Mme. Nibaud's villa stood high above a sea of blossoming orchards. A rampart of softly rising, far blue hills was between it and the gash across the face of France. It was a space of peace and golden fields; only occasionally, between the clear and piercing songs of the spring birds, sounded the distant steady booming of the guns.

Mon Plaisir was an achievement both of beauty and luxury. Nothing was irregular in it. Everything ministered punctually and without visible effort to the comfort and pleasure of its inhabitants. The cooking was exactly what the general liked. He always averred that he had a simple taste in cooking, but it was a simplicity which had baffled thirteen cooks in nine months. His hours were his own. In the evenings he could listen, sitting at his ease on a sweet-scented terrace, to one of the best-trained voices in Europe. During the day he had a most accomplished and perfectly attired companion always at his disposal and never in his way.

Mme. Nibaud possessed an even temper and quick wits. Her tastes were almost identical with the general's. She did not care greatly for young men. She treated Captain Pollock, the general's handsome A. D. C, with a good-natured tolerance. Only when they were alone did this delicate indifference yield to the admiration which Captain Pollock sometimes felt was his due.

"What it must be," she said on one of these occasions, "to know the general's mind, to share his counsels, and perhaps even assist him (for I know how much he admires your intelligence) to arrive at his great decisions! I am sure there is nothing you do not know. For instance, sometimes as I look at you, I say to myself, 'Mon Dieu! This young man controls destiny! He knows where the arm of the English is to be stretched out in revenge for Verdun.' The very date is, I believe, behind your eyes."

Captain Pollock very wisely dropped these signals of the future.

"I assure you," he murmured in some confusion, "the general tells me nothing except what concerns me, and that has more to do with where I had better buy fish than with destiny."

"Ah, the uncontrollable modesty of the Englishman!" Mme. Nibaud replied. "But I am so ignorant of war, I may easily be indiscreet. Frankly, I do not understand even the communiqués in the newspapers. One thing alone I care to know. Is the general in danger? That is the only little satisfaction of a woman which I would like sometimes to demand of you. Captain Pollock. Can you not let me know when I may feel safe about him and for how long?"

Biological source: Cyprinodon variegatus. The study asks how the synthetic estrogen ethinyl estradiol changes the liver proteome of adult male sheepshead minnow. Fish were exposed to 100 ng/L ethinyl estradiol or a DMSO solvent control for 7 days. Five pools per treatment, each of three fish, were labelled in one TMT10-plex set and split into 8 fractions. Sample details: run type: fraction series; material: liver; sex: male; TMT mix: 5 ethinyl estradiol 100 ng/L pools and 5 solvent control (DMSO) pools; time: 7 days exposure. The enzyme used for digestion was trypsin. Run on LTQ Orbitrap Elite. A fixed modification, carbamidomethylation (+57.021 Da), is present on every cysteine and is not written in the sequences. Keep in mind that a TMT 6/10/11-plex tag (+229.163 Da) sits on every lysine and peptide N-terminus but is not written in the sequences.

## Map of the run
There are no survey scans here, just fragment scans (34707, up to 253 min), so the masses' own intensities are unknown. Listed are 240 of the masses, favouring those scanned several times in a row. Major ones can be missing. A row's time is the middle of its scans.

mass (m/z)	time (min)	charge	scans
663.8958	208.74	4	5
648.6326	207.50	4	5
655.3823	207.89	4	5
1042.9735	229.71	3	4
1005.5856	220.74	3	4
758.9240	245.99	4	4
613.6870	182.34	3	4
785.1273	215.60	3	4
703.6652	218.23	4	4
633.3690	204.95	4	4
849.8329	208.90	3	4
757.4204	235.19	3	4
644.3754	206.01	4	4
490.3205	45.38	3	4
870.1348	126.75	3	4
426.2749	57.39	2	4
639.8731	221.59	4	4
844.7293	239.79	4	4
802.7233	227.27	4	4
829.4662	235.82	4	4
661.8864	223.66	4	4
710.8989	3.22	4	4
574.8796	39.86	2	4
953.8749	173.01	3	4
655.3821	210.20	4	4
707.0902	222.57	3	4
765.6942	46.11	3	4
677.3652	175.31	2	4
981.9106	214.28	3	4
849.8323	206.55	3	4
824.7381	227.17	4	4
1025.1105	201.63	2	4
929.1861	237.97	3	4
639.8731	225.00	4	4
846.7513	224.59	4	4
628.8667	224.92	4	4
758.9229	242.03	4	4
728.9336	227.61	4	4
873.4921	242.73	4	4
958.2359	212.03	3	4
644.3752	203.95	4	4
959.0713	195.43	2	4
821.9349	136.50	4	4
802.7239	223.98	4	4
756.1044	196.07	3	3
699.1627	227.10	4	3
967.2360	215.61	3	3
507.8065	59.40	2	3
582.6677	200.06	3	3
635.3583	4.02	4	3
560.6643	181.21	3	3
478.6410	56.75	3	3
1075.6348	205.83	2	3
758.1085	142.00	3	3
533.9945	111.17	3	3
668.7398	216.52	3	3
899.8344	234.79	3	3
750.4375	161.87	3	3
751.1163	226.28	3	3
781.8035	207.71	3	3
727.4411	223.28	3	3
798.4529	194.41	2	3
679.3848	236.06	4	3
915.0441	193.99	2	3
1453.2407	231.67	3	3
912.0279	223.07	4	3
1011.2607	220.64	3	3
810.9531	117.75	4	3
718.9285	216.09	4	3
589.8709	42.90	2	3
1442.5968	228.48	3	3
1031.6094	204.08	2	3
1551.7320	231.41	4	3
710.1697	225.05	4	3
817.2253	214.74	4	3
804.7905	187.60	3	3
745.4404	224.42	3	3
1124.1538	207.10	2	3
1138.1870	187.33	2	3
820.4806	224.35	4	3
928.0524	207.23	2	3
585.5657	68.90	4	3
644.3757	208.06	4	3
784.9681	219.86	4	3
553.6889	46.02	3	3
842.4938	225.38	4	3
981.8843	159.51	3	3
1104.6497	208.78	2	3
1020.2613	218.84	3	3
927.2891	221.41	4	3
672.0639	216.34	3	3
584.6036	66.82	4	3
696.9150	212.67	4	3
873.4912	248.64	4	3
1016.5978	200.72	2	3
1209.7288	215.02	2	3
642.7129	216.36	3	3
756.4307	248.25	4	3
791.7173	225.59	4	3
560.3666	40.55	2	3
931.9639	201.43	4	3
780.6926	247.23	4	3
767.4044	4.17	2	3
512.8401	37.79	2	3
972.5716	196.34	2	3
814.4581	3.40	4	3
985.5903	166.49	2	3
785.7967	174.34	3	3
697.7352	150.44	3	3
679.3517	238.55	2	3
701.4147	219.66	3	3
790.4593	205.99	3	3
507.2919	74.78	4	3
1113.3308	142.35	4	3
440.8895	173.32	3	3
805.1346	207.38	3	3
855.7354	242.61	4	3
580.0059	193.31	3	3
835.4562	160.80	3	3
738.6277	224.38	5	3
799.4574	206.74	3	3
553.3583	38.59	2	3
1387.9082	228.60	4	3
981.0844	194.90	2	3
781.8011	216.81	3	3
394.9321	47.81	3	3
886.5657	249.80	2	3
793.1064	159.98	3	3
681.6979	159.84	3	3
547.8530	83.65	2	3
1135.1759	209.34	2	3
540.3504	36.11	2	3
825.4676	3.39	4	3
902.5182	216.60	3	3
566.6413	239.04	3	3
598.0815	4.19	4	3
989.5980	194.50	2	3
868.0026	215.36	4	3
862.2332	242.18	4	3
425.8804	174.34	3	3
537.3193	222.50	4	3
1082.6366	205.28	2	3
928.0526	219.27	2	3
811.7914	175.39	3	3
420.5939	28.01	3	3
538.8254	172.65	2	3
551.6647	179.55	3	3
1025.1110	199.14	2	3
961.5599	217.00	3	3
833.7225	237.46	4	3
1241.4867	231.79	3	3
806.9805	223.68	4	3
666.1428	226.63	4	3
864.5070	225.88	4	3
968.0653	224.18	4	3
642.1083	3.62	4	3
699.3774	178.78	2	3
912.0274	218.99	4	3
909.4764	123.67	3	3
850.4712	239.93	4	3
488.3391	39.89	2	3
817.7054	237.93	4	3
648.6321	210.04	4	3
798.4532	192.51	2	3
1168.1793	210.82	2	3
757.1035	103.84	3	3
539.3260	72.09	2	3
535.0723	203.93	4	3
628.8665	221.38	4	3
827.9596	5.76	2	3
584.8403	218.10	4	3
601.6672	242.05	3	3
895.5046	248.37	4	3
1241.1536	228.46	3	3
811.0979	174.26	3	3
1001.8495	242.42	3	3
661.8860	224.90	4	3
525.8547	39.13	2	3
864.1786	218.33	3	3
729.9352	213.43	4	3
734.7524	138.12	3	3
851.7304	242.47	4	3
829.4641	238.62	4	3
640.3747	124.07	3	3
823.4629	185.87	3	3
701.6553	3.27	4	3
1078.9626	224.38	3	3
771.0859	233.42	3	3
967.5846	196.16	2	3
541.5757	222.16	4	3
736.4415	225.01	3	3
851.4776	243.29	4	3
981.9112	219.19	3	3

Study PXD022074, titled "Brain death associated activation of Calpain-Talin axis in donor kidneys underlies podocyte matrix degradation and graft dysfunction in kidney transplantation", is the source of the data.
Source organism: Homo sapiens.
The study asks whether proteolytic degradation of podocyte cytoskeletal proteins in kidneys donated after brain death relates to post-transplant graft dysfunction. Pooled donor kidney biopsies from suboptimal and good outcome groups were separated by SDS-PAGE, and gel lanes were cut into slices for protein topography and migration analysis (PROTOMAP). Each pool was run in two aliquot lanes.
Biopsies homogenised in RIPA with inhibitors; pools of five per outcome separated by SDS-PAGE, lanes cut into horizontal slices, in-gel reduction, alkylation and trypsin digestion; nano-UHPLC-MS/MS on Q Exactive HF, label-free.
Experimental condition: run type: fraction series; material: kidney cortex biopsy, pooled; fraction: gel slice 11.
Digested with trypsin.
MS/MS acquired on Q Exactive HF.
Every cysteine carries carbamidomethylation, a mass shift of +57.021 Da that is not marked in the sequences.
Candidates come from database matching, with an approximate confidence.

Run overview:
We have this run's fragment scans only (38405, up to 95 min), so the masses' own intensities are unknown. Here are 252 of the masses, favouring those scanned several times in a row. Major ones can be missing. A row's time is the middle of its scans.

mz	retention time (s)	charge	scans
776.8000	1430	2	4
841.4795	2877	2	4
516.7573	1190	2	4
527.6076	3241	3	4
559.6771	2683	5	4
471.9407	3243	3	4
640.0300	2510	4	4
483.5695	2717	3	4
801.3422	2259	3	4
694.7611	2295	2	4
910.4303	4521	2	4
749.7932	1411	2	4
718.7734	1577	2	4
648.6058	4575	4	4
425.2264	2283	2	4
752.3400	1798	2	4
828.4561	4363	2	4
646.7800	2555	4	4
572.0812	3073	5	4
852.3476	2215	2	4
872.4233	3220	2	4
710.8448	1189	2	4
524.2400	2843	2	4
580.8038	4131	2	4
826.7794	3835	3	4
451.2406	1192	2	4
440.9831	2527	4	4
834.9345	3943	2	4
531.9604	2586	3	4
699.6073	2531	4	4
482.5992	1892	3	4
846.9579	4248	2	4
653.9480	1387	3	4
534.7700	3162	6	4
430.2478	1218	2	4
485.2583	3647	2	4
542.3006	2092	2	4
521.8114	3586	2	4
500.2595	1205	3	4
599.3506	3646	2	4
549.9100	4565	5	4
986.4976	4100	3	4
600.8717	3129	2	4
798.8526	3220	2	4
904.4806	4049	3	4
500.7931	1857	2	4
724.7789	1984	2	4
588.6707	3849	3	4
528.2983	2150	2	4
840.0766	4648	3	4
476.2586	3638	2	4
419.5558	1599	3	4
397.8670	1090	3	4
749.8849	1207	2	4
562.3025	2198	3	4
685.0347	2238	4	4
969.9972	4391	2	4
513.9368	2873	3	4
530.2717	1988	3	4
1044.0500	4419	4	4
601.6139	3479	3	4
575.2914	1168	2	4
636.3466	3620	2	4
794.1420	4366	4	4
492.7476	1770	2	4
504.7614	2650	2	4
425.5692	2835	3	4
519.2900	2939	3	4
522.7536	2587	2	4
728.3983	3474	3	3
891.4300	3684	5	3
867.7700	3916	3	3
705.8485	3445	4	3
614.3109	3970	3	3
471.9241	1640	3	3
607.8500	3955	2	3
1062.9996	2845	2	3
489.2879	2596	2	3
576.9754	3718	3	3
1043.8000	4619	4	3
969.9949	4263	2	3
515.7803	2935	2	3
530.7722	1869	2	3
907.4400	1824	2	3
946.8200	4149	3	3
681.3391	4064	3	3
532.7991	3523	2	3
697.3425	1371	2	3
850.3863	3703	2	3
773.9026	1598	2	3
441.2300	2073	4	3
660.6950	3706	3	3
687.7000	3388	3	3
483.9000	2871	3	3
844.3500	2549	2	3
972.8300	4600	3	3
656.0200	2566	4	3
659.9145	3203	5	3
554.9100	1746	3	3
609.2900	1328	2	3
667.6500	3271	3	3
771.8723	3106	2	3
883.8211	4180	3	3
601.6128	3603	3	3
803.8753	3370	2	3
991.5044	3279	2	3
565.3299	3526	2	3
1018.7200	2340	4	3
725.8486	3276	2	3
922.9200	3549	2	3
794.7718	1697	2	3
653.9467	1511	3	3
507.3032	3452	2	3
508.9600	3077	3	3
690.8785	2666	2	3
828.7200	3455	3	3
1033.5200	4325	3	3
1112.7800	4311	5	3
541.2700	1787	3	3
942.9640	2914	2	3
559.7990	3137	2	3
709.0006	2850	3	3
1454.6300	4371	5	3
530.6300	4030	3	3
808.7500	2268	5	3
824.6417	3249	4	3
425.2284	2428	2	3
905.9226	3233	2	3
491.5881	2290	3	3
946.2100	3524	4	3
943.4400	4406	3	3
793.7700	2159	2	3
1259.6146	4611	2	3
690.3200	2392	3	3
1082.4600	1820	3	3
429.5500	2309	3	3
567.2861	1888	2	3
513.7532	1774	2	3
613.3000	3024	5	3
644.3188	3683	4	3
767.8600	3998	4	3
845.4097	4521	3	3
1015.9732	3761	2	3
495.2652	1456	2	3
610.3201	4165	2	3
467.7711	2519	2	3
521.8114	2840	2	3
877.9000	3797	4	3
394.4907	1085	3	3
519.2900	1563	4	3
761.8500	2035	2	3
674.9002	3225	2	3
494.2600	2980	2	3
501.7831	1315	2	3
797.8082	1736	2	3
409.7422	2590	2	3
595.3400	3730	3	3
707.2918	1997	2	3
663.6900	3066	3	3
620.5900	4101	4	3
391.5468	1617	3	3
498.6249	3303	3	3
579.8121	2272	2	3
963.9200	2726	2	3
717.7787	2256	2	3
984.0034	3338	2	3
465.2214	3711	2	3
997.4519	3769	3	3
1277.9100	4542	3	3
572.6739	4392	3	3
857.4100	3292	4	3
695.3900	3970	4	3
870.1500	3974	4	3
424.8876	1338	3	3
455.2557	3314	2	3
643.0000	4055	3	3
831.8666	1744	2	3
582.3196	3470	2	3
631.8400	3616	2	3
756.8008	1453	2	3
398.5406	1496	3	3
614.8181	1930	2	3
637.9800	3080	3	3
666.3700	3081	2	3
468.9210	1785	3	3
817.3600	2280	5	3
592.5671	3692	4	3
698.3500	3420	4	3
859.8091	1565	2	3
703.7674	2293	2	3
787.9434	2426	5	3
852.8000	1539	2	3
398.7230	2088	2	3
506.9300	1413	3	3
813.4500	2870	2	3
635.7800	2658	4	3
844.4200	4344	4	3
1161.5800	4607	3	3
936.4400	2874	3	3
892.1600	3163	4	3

Captain Pollock referred her to the general himself; he knew rather more, after all, than where to buy fish.

Jeanne had more success with the general's chauffeur. This simple young man, chosen for the solidity of his nerves and his ability (he had had the advantage of having been reared in Billingsgate) to stand the general's language, told her precisely where the division was. She learned from his flattered responses to her interest in him where they drove daily, and even on one occasion, when they went to an important conference, that the commander-in-chief was present. He had been pointed out to Pounce, who described him, a little to Jeanne's linguistic confusion, as "a bunch of red tape."

Pounce had been particularly cautioned against mentioning any of these facts, but Jeanne's questions were always indirect; nor was he aware of the quantity of facts an indirect question can elicit from a flattered recipient whose mind is concentrated upon the possibility of favors to come.

The general himself was less awake than usual. He was very much in love; he was almost involved. Hitherto his heart had been a caravansary. Objects of his affection came and went, they even inhabited it simultaneously; but they never stayed for very long, and none of them had ever seriously interfered with his control of it. But Mme. Nibaud reigned alone; she completely satisfied him, and she was the only woman he had known since his wife's death who was absolutely disinterested. She was more than disinterested: she was The general daily drank priceless wines, mysteriously overlooked, and left in her cellars by her late husband, who had owned some of the beat wines in France.

Léonie told the general plainly that she would give up her villa to-morrow and follow him at whatever distance the military exigencies permitted.

It was an expensive time, and she squandered money like water on his entertainment.

"What does it matter?" she said, indifferently, when he urged her to be more careful. "You take your life in your hand for France, and I, whose life is of no value, take my money, so that I may make your life, while it lasts, more bearable. Besides, never forget your life is mine."

Sometimes the general nearly believed her, and it made him feel a little uncomfortable. His life was not Léonie's; it was England's, and sometimes it occurred to him that even as a necessary recreation Léonie took up rather too much of his attention. She did not interfere with his work, but the quality of the power he had for it lacked its old intensity.

Léonie was an extremely intelligent woman about everything but war; for that she had a blank and most incurious mind.

The only information she ever wanted from the general was when he was likely to be in danger. She could not be content with his assurance that as a divisional general he virtually never was.

"Nonsense!" she would say with the only approach to sharpness he ever heard from her. "Those dreadful shells fall everywhere. When I say danger, I mean anywhere^wherever it is where the men, poor brutes, fight. I want to know always when you go near what you call the line. Then I may feel safer when I know you are not there."

"When I am not with you," said the general, "I am not necessarily near any line. I am simply on duty. You must be content with that."

"How am I to know that it is not other women you go to?" she demanded one evening after dinner on the terrace. "Duty, that is a fine broad word to use; it may cover many things,"